Don’t refuse cases, Supreme Court tells lawyers
Decrying the growing tendency among bar associations to pass resolutions to force advocates not to accept briefs of persons, such as 26/11 convict Mohammed Ajmal Kasab, the Supreme Court has declared all such resolutions “unconstitutional and against professional ethics.”mumbai Updated: Dec 08, 2010 01:58 IST
Decrying the growing tendency among bar associations to pass resolutions to force advocates not to accept briefs of persons, such as 26/11 convict Mohammed Ajmal Kasab, the Supreme Court has declared all such resolutions “unconstitutional and against professional ethics.”
“The action of any bar association in passing such a resolution that none of its members will appear for a particular accused, whether on the ground that he is a policeman or that he is a suspected terrorist, rapist, mass murderer… is against all norms of the Constitution, the statute and professional ethics,” a bench headed by justice Markandey Katju said.
“Professional ethics requires that a lawyer cannot refuse a brief, provided a client is willing to pay his fee, and the lawyer is not otherwise engaged…” it said.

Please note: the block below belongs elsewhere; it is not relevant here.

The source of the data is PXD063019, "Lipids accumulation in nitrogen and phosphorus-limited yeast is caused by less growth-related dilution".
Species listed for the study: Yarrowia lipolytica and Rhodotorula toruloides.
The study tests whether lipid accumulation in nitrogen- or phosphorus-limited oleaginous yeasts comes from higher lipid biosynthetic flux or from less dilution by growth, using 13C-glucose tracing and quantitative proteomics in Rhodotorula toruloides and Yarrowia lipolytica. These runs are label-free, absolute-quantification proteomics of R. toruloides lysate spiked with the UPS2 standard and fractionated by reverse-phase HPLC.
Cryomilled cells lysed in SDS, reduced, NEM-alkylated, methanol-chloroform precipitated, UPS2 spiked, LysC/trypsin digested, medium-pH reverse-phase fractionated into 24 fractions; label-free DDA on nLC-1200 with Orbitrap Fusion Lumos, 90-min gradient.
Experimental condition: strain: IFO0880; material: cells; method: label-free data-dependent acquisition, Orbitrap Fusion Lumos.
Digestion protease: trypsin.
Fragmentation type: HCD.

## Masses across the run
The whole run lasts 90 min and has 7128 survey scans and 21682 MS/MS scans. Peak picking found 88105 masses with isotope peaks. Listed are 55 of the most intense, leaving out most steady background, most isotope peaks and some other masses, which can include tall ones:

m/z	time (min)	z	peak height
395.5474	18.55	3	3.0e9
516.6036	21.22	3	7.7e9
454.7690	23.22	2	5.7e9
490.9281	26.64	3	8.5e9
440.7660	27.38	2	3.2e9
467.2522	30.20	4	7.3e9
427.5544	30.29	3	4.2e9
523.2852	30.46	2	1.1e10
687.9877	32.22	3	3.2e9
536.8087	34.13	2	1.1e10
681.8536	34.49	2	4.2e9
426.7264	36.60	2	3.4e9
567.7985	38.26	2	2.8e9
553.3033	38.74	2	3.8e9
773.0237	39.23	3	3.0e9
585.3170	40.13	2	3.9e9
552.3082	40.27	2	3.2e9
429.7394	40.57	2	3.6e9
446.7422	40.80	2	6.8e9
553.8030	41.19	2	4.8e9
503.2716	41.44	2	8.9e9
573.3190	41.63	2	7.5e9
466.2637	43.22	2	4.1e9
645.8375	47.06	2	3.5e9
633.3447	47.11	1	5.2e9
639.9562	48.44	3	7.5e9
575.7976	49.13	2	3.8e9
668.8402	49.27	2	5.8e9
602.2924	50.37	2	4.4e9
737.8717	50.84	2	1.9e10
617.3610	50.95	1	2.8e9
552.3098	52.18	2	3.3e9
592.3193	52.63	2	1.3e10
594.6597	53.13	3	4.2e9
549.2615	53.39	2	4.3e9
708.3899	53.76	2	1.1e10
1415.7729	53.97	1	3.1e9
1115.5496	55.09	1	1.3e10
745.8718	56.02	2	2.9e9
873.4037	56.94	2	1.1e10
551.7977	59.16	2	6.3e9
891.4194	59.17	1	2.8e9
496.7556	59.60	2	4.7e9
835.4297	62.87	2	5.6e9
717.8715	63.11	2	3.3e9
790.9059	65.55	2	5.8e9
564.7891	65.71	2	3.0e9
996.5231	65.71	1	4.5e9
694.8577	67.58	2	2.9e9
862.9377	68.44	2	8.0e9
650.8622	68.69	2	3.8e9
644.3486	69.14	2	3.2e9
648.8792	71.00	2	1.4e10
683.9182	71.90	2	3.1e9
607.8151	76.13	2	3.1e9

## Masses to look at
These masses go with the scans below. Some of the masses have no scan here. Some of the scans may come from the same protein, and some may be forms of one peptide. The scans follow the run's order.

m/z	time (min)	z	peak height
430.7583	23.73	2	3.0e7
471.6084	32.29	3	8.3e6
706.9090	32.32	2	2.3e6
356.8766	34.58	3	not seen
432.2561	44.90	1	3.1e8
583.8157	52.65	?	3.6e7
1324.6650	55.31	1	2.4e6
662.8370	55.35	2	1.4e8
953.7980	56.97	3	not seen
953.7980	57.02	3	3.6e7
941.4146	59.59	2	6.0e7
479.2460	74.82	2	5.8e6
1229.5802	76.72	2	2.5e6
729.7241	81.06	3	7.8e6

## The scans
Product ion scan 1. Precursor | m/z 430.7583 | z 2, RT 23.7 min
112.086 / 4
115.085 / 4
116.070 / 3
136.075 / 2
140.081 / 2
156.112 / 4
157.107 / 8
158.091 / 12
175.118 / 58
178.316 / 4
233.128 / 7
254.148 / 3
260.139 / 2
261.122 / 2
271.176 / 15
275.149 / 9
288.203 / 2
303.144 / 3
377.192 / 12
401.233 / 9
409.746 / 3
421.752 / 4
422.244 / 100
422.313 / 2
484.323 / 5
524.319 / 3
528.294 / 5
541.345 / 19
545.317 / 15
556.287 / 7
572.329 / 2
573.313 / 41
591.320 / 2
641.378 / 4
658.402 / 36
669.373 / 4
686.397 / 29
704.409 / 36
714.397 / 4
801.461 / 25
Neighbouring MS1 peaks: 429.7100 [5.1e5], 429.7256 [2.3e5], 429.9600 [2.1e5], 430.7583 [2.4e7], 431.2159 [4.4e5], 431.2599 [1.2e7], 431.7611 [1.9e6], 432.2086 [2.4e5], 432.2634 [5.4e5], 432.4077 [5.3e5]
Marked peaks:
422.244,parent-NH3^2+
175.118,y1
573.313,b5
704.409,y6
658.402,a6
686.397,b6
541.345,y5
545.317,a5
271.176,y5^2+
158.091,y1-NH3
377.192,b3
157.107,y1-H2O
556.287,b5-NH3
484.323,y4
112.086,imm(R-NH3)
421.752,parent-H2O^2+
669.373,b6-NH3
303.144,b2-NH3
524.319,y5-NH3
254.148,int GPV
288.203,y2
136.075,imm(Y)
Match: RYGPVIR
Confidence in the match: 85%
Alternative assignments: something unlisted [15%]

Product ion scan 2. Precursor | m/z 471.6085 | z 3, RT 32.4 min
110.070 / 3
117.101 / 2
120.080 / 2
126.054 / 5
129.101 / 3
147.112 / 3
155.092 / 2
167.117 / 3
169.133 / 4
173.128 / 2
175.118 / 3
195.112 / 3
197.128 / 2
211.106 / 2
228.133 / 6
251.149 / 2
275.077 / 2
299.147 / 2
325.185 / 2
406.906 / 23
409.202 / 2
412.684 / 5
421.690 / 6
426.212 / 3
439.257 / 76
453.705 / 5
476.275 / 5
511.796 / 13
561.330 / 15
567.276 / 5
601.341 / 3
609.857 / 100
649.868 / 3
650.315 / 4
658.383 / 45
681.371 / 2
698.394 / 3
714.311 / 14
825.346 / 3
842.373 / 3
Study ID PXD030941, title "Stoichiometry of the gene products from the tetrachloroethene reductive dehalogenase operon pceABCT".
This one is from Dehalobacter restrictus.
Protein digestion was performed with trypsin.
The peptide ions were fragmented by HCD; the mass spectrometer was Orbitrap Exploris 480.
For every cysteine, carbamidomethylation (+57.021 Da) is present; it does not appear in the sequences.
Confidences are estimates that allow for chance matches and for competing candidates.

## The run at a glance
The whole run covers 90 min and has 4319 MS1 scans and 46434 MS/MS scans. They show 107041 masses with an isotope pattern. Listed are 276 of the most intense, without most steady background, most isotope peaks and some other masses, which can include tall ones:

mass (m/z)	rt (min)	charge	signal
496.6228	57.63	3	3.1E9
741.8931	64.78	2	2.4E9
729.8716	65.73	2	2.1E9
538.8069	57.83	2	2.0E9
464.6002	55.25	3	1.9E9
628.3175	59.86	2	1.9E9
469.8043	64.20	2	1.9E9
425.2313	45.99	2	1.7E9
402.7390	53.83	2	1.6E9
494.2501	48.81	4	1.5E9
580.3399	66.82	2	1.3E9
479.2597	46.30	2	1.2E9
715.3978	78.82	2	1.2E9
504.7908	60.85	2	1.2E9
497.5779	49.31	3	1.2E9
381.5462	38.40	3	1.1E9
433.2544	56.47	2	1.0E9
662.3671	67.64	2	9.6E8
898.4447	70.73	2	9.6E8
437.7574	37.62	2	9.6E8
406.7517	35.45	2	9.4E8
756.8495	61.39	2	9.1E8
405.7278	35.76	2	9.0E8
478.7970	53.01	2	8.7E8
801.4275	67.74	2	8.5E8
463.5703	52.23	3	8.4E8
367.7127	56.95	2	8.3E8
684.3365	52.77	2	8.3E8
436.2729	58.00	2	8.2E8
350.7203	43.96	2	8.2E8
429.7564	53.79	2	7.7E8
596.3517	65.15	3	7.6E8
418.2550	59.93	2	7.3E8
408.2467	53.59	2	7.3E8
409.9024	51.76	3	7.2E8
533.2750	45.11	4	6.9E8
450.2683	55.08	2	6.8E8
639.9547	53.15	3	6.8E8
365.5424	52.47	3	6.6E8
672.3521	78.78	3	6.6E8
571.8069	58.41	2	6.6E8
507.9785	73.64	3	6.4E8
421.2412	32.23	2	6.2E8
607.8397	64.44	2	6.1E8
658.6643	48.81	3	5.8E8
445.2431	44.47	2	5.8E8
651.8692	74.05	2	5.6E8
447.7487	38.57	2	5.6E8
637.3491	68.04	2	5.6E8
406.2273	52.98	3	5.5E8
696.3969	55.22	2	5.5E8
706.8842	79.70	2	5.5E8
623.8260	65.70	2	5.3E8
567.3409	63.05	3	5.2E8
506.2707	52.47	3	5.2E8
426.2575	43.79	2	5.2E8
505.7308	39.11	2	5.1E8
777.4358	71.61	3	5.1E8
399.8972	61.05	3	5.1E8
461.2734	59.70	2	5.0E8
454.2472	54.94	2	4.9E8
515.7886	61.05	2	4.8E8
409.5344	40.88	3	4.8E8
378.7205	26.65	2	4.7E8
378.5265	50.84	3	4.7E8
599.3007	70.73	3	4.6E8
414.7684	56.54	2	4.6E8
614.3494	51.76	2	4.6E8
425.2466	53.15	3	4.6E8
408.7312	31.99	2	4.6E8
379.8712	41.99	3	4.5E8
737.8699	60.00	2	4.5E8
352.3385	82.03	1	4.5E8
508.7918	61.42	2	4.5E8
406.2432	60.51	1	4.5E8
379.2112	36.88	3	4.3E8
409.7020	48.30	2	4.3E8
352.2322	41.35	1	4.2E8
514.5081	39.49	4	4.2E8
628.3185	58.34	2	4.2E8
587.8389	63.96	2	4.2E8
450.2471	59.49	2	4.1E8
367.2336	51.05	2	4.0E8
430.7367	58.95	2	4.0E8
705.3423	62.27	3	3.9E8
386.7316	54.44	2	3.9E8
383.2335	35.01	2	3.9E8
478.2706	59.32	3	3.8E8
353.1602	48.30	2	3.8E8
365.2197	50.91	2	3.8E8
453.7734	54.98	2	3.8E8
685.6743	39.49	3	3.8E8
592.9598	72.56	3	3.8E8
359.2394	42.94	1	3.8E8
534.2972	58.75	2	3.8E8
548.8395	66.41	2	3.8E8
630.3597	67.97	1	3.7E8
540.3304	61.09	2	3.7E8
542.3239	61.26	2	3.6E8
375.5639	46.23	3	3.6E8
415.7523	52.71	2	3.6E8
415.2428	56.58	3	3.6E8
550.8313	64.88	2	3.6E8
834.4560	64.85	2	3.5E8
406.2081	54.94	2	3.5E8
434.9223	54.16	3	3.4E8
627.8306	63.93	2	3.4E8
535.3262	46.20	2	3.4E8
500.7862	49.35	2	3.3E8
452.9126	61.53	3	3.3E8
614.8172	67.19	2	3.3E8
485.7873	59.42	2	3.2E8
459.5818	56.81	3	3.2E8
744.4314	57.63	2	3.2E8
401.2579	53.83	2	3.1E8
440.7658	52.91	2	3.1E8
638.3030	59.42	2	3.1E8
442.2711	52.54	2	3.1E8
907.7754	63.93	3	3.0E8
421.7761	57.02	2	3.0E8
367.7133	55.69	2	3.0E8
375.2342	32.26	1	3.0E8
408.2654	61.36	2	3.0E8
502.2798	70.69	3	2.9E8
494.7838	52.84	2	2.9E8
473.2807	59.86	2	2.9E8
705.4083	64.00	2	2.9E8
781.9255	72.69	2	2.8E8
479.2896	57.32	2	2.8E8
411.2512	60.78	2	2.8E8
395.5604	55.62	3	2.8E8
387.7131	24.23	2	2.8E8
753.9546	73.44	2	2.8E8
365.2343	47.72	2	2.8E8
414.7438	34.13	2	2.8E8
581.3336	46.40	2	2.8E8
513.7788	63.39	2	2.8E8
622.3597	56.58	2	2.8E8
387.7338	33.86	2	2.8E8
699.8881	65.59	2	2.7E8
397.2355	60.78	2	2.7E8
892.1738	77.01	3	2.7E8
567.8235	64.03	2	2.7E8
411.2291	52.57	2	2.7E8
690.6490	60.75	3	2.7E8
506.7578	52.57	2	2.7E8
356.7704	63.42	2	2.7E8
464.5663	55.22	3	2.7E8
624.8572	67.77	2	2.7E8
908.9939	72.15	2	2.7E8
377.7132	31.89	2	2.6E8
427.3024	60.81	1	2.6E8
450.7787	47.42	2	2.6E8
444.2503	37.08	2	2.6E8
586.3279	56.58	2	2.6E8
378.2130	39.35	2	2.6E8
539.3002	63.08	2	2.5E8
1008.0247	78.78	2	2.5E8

Quashing the counter-criminal cases filed by policemen and lawyers of Coimbatore during an agitation in 2007, the Supreme Court said it was the duty of a lawyer to defend an accused, no matter what the consequences.
The lawyers and women constables were involved in the fracas and lodged criminal cases against each other. The Coimbatore Bar Association passed a resolution that none of its members will defend the accused policemen.
Terming such resolution “a disgrace to the legal community”, the Supreme Court declared all such resolutions of bar associations in India “null and void”.
The Madras High Court had ordered a compensation of Rs 50,000 to advocate AS Mohammed Rafi, who was allegedly assaulted by policemen during the incident.
The Supreme Court enhanced the compensation to Rs 1.50 lakh, but strongly disapproved of the conduct of bar associations for frequently passing resolutions asking advocates not to appear for certain persons.
“Every person, however, wicked, depraved, vile, degenerate, perverted, loathsome, execrable, vicious or repulsive he may be regarded by society, has a right to be defended in a court of law and correspondingly it is the duty of the lawyer to defend him,” the Supreme Court said.